North Tower renovations progress with opening of first four operating rooms

North Tower operating roomAfter about nine months of extensive renovations that continued into last-minute finishing touches over the weekend, four completely upgraded and expanded North Tower operating rooms equipped with cutting-edge technology opened on Jan. 13.

The four rooms are the first phase of a massive makeover to the North Tower, which will result in full renovations for all 20 North Tower operating rooms as well as two cardiac catheterization labs within the operating room and one pediatric procedure room in the preoperative area.

The renovations are also carving out new pediatric and adult preoperative and post-anesthesia care unit (PACU) space, which will accomplish a major goal of separating child from adult patients. That space will be where locker rooms and offices currently are on the second floor, while new locker rooms will be installed above the Atrium. This phase of the project will result in about 61 preoperative and PACU spaces, a substantial increase compared to the current 19 PACU spaces and 10 preoperative spaces.

The renovations will continue in phases, with the entire project likely to be completed in 2½ to 3 years.

The operating rooms were built in the early 1980s and required gutting to meet current code requirements, said Laurie Davies, MD, Associate Professor of Anesthesiology and Surgery and Medical Director of UF Health Operating Rooms.

The renovations will increase the size of each room to roughly 600 to 700 square feet and replace the electricity, gas, and plumbing. New electricity and increased capacity was important because providers were occasionally encountering problems with not having enough circuits for necessary equipment, Dr. Davies said.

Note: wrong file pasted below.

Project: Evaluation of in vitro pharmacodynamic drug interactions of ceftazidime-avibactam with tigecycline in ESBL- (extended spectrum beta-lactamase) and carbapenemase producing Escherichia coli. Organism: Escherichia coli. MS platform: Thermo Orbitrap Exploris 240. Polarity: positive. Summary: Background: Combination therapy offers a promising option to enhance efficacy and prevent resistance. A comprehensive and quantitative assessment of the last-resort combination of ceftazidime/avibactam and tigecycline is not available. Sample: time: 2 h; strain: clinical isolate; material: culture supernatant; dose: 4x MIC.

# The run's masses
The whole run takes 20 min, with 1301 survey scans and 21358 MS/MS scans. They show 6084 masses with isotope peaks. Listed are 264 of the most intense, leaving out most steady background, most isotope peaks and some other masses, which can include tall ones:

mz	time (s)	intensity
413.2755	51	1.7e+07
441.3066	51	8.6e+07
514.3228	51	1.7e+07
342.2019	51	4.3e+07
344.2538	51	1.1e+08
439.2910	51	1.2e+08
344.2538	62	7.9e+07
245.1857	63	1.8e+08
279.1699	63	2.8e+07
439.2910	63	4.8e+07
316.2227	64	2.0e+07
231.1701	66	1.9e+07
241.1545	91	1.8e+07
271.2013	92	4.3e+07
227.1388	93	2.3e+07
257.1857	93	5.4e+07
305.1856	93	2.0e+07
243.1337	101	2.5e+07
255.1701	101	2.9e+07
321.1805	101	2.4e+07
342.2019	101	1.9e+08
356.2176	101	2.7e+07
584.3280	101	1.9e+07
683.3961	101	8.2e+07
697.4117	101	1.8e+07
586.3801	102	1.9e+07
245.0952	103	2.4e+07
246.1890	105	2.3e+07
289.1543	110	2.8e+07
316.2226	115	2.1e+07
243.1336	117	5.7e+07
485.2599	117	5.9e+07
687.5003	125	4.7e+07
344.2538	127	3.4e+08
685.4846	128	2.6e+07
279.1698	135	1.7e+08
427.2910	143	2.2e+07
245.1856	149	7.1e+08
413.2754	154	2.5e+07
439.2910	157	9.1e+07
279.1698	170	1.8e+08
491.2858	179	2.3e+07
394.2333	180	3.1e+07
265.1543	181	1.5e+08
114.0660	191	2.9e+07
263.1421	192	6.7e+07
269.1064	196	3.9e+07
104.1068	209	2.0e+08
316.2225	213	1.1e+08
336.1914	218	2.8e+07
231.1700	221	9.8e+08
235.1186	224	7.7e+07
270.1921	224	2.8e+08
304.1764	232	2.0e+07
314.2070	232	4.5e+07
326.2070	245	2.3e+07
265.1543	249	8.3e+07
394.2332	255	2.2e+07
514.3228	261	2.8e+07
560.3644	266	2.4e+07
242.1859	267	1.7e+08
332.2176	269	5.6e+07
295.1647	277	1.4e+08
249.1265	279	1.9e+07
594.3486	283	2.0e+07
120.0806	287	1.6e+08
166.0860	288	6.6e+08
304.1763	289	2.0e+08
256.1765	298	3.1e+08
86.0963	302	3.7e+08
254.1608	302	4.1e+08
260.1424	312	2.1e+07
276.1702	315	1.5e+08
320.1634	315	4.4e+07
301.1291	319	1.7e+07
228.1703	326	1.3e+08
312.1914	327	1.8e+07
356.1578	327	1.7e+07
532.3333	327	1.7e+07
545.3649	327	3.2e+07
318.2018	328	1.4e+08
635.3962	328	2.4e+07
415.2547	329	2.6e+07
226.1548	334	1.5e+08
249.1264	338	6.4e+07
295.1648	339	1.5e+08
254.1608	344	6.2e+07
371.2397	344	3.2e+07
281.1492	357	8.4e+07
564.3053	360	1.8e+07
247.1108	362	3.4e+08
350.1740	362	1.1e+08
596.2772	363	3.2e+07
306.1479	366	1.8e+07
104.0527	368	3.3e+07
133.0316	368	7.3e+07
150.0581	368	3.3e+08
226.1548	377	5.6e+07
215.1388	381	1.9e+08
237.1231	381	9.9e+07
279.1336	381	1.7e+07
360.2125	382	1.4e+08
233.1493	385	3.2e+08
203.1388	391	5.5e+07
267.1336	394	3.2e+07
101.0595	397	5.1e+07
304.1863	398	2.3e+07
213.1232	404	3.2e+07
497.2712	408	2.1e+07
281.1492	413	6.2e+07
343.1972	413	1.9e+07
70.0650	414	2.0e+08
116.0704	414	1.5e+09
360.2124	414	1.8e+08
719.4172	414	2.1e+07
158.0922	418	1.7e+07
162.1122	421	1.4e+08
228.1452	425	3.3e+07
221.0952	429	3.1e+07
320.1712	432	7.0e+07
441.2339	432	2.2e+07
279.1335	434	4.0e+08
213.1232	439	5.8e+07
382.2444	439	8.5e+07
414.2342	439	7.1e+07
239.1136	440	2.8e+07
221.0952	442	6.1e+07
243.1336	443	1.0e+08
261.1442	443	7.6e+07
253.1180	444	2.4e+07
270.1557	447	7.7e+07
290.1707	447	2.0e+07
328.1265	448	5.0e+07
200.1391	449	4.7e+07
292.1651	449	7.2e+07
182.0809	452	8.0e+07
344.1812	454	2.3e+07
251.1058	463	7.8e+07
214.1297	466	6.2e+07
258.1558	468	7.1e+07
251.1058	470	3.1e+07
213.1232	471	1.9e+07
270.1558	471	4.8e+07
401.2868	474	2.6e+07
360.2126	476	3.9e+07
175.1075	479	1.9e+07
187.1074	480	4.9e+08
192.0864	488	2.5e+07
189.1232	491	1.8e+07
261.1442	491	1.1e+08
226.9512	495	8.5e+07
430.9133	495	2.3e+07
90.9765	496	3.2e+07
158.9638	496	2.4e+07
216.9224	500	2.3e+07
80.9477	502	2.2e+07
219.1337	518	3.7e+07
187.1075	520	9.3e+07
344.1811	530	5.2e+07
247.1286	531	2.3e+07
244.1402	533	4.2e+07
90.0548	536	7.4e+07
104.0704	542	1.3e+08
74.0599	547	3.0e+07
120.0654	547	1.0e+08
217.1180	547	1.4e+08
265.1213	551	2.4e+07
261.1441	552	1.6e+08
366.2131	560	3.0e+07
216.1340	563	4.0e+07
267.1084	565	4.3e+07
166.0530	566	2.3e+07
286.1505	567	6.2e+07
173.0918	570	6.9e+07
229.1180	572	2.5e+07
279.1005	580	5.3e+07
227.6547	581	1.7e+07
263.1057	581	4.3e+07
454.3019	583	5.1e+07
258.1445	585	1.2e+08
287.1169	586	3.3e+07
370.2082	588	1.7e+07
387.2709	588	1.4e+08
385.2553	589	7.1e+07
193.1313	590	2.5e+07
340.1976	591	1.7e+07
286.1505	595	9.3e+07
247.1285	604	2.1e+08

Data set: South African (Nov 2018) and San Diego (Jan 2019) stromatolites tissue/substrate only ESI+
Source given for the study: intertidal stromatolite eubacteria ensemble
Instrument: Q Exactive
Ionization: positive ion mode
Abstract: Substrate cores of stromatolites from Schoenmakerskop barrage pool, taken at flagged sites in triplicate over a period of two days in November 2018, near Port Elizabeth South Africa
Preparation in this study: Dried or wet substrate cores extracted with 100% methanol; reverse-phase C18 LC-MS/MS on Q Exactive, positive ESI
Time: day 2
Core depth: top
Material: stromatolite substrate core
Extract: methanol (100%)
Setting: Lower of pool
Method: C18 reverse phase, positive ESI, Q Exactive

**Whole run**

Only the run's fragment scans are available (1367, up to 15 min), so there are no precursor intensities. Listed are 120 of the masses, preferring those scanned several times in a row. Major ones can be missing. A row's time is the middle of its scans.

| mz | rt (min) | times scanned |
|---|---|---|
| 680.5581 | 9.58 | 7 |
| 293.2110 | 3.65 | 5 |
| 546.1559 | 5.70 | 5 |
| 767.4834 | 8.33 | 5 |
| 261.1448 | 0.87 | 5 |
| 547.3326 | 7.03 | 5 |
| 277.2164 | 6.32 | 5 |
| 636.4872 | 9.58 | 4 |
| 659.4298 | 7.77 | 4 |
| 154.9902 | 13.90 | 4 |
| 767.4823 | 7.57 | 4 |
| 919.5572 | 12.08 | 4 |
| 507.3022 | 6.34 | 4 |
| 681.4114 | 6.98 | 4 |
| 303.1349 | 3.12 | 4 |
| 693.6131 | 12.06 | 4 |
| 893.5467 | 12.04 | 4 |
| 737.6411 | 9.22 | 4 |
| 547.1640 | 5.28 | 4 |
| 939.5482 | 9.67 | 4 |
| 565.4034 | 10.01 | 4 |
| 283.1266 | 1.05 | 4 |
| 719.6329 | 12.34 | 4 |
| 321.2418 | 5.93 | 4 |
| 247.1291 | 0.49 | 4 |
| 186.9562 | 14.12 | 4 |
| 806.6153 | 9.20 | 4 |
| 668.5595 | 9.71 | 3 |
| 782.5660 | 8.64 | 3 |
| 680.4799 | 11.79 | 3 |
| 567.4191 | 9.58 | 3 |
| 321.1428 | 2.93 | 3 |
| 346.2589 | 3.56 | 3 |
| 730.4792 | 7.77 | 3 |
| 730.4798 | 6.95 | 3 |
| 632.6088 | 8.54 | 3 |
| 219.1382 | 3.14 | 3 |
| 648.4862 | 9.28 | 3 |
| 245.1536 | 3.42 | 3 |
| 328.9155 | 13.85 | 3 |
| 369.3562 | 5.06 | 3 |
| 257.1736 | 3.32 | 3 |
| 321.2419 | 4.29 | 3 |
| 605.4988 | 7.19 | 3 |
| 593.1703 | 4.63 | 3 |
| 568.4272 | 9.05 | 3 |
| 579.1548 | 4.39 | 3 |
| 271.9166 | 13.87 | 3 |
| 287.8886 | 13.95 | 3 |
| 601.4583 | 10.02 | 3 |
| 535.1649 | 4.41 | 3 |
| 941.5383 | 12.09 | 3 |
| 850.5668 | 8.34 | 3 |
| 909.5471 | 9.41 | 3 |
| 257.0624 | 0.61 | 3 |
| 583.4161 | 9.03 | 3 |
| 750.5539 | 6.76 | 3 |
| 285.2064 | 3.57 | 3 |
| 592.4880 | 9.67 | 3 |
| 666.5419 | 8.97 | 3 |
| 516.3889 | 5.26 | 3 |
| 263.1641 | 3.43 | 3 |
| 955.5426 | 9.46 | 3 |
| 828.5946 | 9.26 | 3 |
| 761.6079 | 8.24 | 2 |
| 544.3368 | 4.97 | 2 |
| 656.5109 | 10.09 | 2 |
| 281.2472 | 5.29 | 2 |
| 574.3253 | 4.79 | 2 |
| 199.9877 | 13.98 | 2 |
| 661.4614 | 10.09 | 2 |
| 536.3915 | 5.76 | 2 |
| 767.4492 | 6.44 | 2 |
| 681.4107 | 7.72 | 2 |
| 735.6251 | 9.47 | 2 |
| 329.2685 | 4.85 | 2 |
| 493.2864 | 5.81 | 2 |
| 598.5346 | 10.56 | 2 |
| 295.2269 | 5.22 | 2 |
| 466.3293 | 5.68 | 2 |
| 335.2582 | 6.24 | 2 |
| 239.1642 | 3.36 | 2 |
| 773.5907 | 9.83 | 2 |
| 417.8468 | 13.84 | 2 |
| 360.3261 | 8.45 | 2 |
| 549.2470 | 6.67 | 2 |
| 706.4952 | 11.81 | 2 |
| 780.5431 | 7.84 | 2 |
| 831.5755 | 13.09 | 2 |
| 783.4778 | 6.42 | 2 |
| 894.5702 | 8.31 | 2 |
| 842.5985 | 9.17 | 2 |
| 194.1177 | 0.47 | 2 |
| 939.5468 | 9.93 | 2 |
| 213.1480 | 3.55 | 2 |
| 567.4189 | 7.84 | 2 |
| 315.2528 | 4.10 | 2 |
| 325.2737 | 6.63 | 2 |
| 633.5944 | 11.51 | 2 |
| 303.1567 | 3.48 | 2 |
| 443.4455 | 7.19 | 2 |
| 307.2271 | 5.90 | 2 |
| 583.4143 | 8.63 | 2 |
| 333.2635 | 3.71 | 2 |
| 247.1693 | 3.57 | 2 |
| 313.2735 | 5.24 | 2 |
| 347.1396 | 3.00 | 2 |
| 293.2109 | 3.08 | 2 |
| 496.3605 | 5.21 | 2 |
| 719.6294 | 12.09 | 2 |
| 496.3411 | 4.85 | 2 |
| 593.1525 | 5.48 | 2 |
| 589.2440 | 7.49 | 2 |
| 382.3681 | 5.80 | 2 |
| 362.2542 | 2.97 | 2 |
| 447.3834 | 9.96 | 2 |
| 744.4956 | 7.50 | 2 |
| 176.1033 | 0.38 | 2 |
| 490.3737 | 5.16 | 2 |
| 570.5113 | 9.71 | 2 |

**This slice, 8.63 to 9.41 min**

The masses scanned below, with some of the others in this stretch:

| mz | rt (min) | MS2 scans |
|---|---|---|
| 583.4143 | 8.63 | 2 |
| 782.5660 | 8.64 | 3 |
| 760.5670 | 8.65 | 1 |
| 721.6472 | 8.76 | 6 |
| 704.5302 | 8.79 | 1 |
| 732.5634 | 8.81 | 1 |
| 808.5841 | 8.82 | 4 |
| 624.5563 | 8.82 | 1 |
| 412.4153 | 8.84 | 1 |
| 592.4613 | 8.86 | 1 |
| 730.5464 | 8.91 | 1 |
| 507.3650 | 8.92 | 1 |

North Tower operating roomThe rooms also feature advanced technology, including video integration on screens that can be independently controlled, offering increased flexibility for providers. A surgeon could see vital signs on one screen while echocardiography machine images could be visualized on another, for example.

The rooms also have Omnicell machines that allow providers to access medications for point-of-care delivery. The machines, which were installed in the HVN tower, are becoming industry standard, Dr. Davies said.

Specialized equipment for cardiac surgery and point-of-care blood gas machines so providers do not have to send samples to a lab were installed and adjacent supply rooms were fully renovated.

The renovations were vital for upgrading the infrastructure needed for the advanced cases now being performed, such as laparoscopic procedures requiring video monitoring, Dr. Davies said.

“We do things now that we never even dreamed of doing,” she said. “The technology has increased tremendously in 35 years.”

Dr. Davies, who also designed the operating rooms in the HVN tower, said seeing the North Tower project come to fruition after about 2 years of design work was rewarding and exciting.

The patience, resilience, and understanding of health-care providers during the occasionally disruptive construction process that forced providers to navigate barriers and learn new routes was key, Dr. Davies said. Some services may continue to be shuffled around as the project progresses toward completion.

“It’s a big deal to learn how to work around construction and still maintain our standards of cleanliness and excellence,” she said. “That’s been a challenge and people have been very understanding.”

Other projects underway include renovations to the North Tower MRI area that will result in more recovery and induction space as well as a private room for patient evaluations separate from the clinical area and a small nook with computers. That area should be ready by the end of January. Down the line, five operating rooms are expected to be completed in August at the new Oaks Mall facility, where clinical space is now ready.